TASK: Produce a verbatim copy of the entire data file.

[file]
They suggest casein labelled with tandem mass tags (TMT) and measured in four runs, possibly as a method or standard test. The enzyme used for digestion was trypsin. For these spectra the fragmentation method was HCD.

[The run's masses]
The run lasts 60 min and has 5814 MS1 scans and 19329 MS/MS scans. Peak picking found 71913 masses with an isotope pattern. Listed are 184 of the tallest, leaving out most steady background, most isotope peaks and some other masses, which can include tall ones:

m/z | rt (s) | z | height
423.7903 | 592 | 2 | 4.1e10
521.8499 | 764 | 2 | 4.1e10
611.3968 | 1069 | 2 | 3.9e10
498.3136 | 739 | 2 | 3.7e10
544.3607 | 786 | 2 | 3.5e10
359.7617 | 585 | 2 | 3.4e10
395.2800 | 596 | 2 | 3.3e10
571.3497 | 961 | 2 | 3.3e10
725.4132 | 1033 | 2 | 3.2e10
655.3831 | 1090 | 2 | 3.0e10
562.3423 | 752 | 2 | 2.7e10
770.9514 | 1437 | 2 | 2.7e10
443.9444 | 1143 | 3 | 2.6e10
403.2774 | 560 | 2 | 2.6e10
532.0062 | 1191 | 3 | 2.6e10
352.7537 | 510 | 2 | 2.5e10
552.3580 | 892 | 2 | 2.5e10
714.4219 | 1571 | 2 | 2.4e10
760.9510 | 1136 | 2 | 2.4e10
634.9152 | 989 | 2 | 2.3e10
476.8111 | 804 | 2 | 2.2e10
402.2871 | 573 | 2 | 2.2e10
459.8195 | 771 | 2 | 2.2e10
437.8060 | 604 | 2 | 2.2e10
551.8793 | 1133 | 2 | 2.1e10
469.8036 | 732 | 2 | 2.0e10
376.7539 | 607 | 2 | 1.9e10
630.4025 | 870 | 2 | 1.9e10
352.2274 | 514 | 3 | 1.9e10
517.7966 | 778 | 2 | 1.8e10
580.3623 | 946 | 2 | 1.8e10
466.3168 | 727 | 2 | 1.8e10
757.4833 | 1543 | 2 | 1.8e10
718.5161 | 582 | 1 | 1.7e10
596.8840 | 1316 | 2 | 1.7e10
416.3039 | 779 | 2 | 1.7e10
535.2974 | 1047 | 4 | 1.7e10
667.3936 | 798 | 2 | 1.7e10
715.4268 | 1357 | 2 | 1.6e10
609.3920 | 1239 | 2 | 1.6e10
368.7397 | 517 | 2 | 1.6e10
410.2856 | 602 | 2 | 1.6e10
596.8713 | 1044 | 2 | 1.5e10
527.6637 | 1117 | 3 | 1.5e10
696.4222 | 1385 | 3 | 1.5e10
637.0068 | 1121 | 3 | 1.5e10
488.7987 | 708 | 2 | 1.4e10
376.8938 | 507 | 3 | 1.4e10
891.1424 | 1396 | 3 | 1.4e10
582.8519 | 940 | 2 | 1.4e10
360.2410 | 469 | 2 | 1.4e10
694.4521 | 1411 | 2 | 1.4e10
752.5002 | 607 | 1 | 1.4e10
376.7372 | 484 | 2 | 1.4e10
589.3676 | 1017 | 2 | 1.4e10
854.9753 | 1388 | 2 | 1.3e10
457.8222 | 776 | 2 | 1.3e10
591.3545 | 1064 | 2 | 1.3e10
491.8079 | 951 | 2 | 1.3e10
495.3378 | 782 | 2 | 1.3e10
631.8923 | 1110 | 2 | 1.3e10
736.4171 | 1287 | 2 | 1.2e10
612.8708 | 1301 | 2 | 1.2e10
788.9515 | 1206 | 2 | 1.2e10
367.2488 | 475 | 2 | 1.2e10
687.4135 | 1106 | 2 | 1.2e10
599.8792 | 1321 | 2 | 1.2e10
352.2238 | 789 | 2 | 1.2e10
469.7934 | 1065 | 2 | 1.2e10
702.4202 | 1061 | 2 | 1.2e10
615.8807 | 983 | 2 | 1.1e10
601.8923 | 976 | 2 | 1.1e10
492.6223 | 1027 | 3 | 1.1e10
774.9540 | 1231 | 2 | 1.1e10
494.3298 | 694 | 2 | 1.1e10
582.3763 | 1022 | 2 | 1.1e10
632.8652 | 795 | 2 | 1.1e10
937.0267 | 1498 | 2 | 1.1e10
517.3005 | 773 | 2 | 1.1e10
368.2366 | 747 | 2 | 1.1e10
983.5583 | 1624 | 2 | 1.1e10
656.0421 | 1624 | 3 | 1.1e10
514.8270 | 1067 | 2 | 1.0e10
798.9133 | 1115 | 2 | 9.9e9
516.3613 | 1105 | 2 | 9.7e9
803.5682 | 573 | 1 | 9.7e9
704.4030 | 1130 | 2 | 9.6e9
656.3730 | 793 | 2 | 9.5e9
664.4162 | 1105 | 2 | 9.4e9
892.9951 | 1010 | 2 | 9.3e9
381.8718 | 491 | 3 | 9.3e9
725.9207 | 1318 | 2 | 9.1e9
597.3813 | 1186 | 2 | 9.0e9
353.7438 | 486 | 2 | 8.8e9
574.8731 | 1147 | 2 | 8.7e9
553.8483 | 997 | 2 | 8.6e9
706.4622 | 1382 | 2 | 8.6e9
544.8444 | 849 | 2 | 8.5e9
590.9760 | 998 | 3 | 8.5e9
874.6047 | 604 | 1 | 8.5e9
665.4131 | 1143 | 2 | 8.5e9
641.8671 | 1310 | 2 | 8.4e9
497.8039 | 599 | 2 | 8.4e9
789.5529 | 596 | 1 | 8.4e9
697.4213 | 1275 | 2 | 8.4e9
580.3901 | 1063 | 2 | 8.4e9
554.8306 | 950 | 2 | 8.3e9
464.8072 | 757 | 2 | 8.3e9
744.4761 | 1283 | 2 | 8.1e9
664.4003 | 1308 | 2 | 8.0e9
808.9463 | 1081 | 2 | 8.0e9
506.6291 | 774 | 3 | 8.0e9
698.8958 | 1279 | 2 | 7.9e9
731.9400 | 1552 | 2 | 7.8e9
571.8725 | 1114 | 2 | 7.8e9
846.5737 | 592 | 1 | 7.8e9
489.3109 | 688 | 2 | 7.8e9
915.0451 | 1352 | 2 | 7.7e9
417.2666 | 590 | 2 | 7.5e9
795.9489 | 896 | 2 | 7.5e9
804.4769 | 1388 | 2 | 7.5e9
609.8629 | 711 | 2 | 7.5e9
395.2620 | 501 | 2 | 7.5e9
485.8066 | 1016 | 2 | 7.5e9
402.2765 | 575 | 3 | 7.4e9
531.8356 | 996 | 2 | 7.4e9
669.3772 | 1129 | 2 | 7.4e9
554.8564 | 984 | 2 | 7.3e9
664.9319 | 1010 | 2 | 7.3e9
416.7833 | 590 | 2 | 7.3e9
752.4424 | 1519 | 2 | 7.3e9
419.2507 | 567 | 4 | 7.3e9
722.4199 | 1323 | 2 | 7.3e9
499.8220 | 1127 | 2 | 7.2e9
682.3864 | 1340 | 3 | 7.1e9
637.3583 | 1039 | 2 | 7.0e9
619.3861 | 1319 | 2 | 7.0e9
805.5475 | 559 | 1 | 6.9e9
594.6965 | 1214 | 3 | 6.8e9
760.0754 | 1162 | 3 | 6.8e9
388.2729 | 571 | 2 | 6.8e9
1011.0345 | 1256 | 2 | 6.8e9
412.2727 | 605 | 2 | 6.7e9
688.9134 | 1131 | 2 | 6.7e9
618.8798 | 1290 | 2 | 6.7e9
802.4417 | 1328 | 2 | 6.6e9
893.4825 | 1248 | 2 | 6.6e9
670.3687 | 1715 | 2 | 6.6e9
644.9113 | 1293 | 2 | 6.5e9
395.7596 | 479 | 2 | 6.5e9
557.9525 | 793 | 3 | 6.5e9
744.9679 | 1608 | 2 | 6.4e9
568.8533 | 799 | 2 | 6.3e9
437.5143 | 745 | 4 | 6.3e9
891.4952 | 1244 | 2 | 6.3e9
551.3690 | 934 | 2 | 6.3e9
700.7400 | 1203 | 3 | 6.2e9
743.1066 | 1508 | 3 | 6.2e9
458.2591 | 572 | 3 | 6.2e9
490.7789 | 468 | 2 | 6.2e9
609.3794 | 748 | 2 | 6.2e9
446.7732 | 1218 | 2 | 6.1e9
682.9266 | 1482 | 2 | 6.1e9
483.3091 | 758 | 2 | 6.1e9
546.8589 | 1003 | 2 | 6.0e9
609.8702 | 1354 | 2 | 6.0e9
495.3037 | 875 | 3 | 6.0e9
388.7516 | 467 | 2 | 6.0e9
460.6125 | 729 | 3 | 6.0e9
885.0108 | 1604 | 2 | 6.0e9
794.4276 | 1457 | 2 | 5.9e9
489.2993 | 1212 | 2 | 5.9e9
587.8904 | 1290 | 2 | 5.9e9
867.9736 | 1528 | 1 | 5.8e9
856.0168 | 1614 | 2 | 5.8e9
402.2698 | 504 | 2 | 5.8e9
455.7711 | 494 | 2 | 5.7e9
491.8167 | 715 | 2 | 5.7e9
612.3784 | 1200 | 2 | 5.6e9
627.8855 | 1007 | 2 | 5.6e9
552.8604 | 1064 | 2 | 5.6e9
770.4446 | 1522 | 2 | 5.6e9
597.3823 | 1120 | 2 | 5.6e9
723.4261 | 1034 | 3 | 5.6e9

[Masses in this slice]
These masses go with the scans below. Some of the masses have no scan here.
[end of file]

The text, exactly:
They suggest casein labelled with tandem mass tags (TMT) and measured in four runs, possibly as a method or standard test. The enzyme used for digestion was trypsin. For these spectra the fragmentation method was HCD.

[The run's masses]
The run lasts 60 min and has 5814 MS1 scans and 19329 MS/MS scans. Peak picking found 71913 masses with an isotope pattern. Listed are 184 of the tallest, leaving out most steady background, most isotope peaks and some other masses, which can include tall ones:

m/z | rt (s) | z | height
423.7903 | 592 | 2 | 4.1e10
521.8499 | 764 | 2 | 4.1e10
611.3968 | 1069 | 2 | 3.9e10
498.3136 | 739 | 2 | 3.7e10
544.3607 | 786 | 2 | 3.5e10
359.7617 | 585 | 2 | 3.4e10
395.2800 | 596 | 2 | 3.3e10
571.3497 | 961 | 2 | 3.3e10
725.4132 | 1033 | 2 | 3.2e10
655.3831 | 1090 | 2 | 3.0e10
562.3423 | 752 | 2 | 2.7e10
770.9514 | 1437 | 2 | 2.7e10
443.9444 | 1143 | 3 | 2.6e10
403.2774 | 560 | 2 | 2.6e10
532.0062 | 1191 | 3 | 2.6e10
352.7537 | 510 | 2 | 2.5e10
552.3580 | 892 | 2 | 2.5e10
714.4219 | 1571 | 2 | 2.4e10
760.9510 | 1136 | 2 | 2.4e10
634.9152 | 989 | 2 | 2.3e10
476.8111 | 804 | 2 | 2.2e10
402.2871 | 573 | 2 | 2.2e10
459.8195 | 771 | 2 | 2.2e10
437.8060 | 604 | 2 | 2.2e10
551.8793 | 1133 | 2 | 2.1e10
469.8036 | 732 | 2 | 2.0e10
376.7539 | 607 | 2 | 1.9e10
630.4025 | 870 | 2 | 1.9e10
352.2274 | 514 | 3 | 1.9e10
517.7966 | 778 | 2 | 1.8e10
580.3623 | 946 | 2 | 1.8e10
466.3168 | 727 | 2 | 1.8e10
757.4833 | 1543 | 2 | 1.8e10
718.5161 | 582 | 1 | 1.7e10
596.8840 | 1316 | 2 | 1.7e10
416.3039 | 779 | 2 | 1.7e10
535.2974 | 1047 | 4 | 1.7e10
667.3936 | 798 | 2 | 1.7e10
715.4268 | 1357 | 2 | 1.6e10
609.3920 | 1239 | 2 | 1.6e10
368.7397 | 517 | 2 | 1.6e10
410.2856 | 602 | 2 | 1.6e10
596.8713 | 1044 | 2 | 1.5e10
527.6637 | 1117 | 3 | 1.5e10
696.4222 | 1385 | 3 | 1.5e10
637.0068 | 1121 | 3 | 1.5e10
488.7987 | 708 | 2 | 1.4e10
376.8938 | 507 | 3 | 1.4e10
891.1424 | 1396 | 3 | 1.4e10
582.8519 | 940 | 2 | 1.4e10
360.2410 | 469 | 2 | 1.4e10
694.4521 | 1411 | 2 | 1.4e10
752.5002 | 607 | 1 | 1.4e10
376.7372 | 484 | 2 | 1.4e10
589.3676 | 1017 | 2 | 1.4e10
854.9753 | 1388 | 2 | 1.3e10
457.8222 | 776 | 2 | 1.3e10
591.3545 | 1064 | 2 | 1.3e10
491.8079 | 951 | 2 | 1.3e10
495.3378 | 782 | 2 | 1.3e10
631.8923 | 1110 | 2 | 1.3e10
736.4171 | 1287 | 2 | 1.2e10
612.8708 | 1301 | 2 | 1.2e10
788.9515 | 1206 | 2 | 1.2e10
367.2488 | 475 | 2 | 1.2e10
687.4135 | 1106 | 2 | 1.2e10
599.8792 | 1321 | 2 | 1.2e10
352.2238 | 789 | 2 | 1.2e10
469.7934 | 1065 | 2 | 1.2e10
702.4202 | 1061 | 2 | 1.2e10
615.8807 | 983 | 2 | 1.1e10
601.8923 | 976 | 2 | 1.1e10
492.6223 | 1027 | 3 | 1.1e10
774.9540 | 1231 | 2 | 1.1e10
494.3298 | 694 | 2 | 1.1e10
582.3763 | 1022 | 2 | 1.1e10
632.8652 | 795 | 2 | 1.1e10
937.0267 | 1498 | 2 | 1.1e10
517.3005 | 773 | 2 | 1.1e10
368.2366 | 747 | 2 | 1.1e10
983.5583 | 1624 | 2 | 1.1e10
656.0421 | 1624 | 3 | 1.1e10
514.8270 | 1067 | 2 | 1.0e10
798.9133 | 1115 | 2 | 9.9e9
516.3613 | 1105 | 2 | 9.7e9
803.5682 | 573 | 1 | 9.7e9
704.4030 | 1130 | 2 | 9.6e9
656.3730 | 793 | 2 | 9.5e9
664.4162 | 1105 | 2 | 9.4e9
892.9951 | 1010 | 2 | 9.3e9
381.8718 | 491 | 3 | 9.3e9
725.9207 | 1318 | 2 | 9.1e9
597.3813 | 1186 | 2 | 9.0e9
353.7438 | 486 | 2 | 8.8e9
574.8731 | 1147 | 2 | 8.7e9
553.8483 | 997 | 2 | 8.6e9
706.4622 | 1382 | 2 | 8.6e9
544.8444 | 849 | 2 | 8.5e9
590.9760 | 998 | 3 | 8.5e9
874.6047 | 604 | 1 | 8.5e9
665.4131 | 1143 | 2 | 8.5e9
641.8671 | 1310 | 2 | 8.4e9
497.8039 | 599 | 2 | 8.4e9
789.5529 | 596 | 1 | 8.4e9
697.4213 | 1275 | 2 | 8.4e9
580.3901 | 1063 | 2 | 8.4e9
554.8306 | 950 | 2 | 8.3e9
464.8072 | 757 | 2 | 8.3e9
744.4761 | 1283 | 2 | 8.1e9
664.4003 | 1308 | 2 | 8.0e9
808.9463 | 1081 | 2 | 8.0e9
506.6291 | 774 | 3 | 8.0e9
698.8958 | 1279 | 2 | 7.9e9
731.9400 | 1552 | 2 | 7.8e9
571.8725 | 1114 | 2 | 7.8e9
846.5737 | 592 | 1 | 7.8e9
489.3109 | 688 | 2 | 7.8e9
915.0451 | 1352 | 2 | 7.7e9
417.2666 | 590 | 2 | 7.5e9
795.9489 | 896 | 2 | 7.5e9
804.4769 | 1388 | 2 | 7.5e9
609.8629 | 711 | 2 | 7.5e9
395.2620 | 501 | 2 | 7.5e9
485.8066 | 1016 | 2 | 7.5e9
402.2765 | 575 | 3 | 7.4e9
531.8356 | 996 | 2 | 7.4e9
669.3772 | 1129 | 2 | 7.4e9
554.8564 | 984 | 2 | 7.3e9
664.9319 | 1010 | 2 | 7.3e9
416.7833 | 590 | 2 | 7.3e9
752.4424 | 1519 | 2 | 7.3e9
419.2507 | 567 | 4 | 7.3e9
722.4199 | 1323 | 2 | 7.3e9
499.8220 | 1127 | 2 | 7.2e9
682.3864 | 1340 | 3 | 7.1e9
637.3583 | 1039 | 2 | 7.0e9
619.3861 | 1319 | 2 | 7.0e9
805.5475 | 559 | 1 | 6.9e9
594.6965 | 1214 | 3 | 6.8e9
760.0754 | 1162 | 3 | 6.8e9
388.2729 | 571 | 2 | 6.8e9
1011.0345 | 1256 | 2 | 6.8e9
412.2727 | 605 | 2 | 6.7e9
688.9134 | 1131 | 2 | 6.7e9
618.8798 | 1290 | 2 | 6.7e9
802.4417 | 1328 | 2 | 6.6e9
893.4825 | 1248 | 2 | 6.6e9
670.3687 | 1715 | 2 | 6.6e9
644.9113 | 1293 | 2 | 6.5e9
395.7596 | 479 | 2 | 6.5e9
557.9525 | 793 | 3 | 6.5e9
744.9679 | 1608 | 2 | 6.4e9
568.8533 | 799 | 2 | 6.3e9
437.5143 | 745 | 4 | 6.3e9
891.4952 | 1244 | 2 | 6.3e9
551.3690 | 934 | 2 | 6.3e9
700.7400 | 1203 | 3 | 6.2e9
743.1066 | 1508 | 3 | 6.2e9
458.2591 | 572 | 3 | 6.2e9
490.7789 | 468 | 2 | 6.2e9
609.3794 | 748 | 2 | 6.2e9
446.7732 | 1218 | 2 | 6.1e9
682.9266 | 1482 | 2 | 6.1e9
483.3091 | 758 | 2 | 6.1e9
546.8589 | 1003 | 2 | 6.0e9
609.8702 | 1354 | 2 | 6.0e9
495.3037 | 875 | 3 | 6.0e9
388.7516 | 467 | 2 | 6.0e9
460.6125 | 729 | 3 | 6.0e9
885.0108 | 1604 | 2 | 6.0e9
794.4276 | 1457 | 2 | 5.9e9
489.2993 | 1212 | 2 | 5.9e9
587.8904 | 1290 | 2 | 5.9e9
867.9736 | 1528 | 1 | 5.8e9
856.0168 | 1614 | 2 | 5.8e9
402.2698 | 504 | 2 | 5.8e9
455.7711 | 494 | 2 | 5.7e9
491.8167 | 715 | 2 | 5.7e9
612.3784 | 1200 | 2 | 5.6e9
627.8855 | 1007 | 2 | 5.6e9
552.8604 | 1064 | 2 | 5.6e9
770.4446 | 1522 | 2 | 5.6e9
597.3823 | 1120 | 2 | 5.6e9
723.4261 | 1034 | 3 | 5.6e9

[Masses in this slice]
These masses go with the scans below. Some of the masses have no scan here.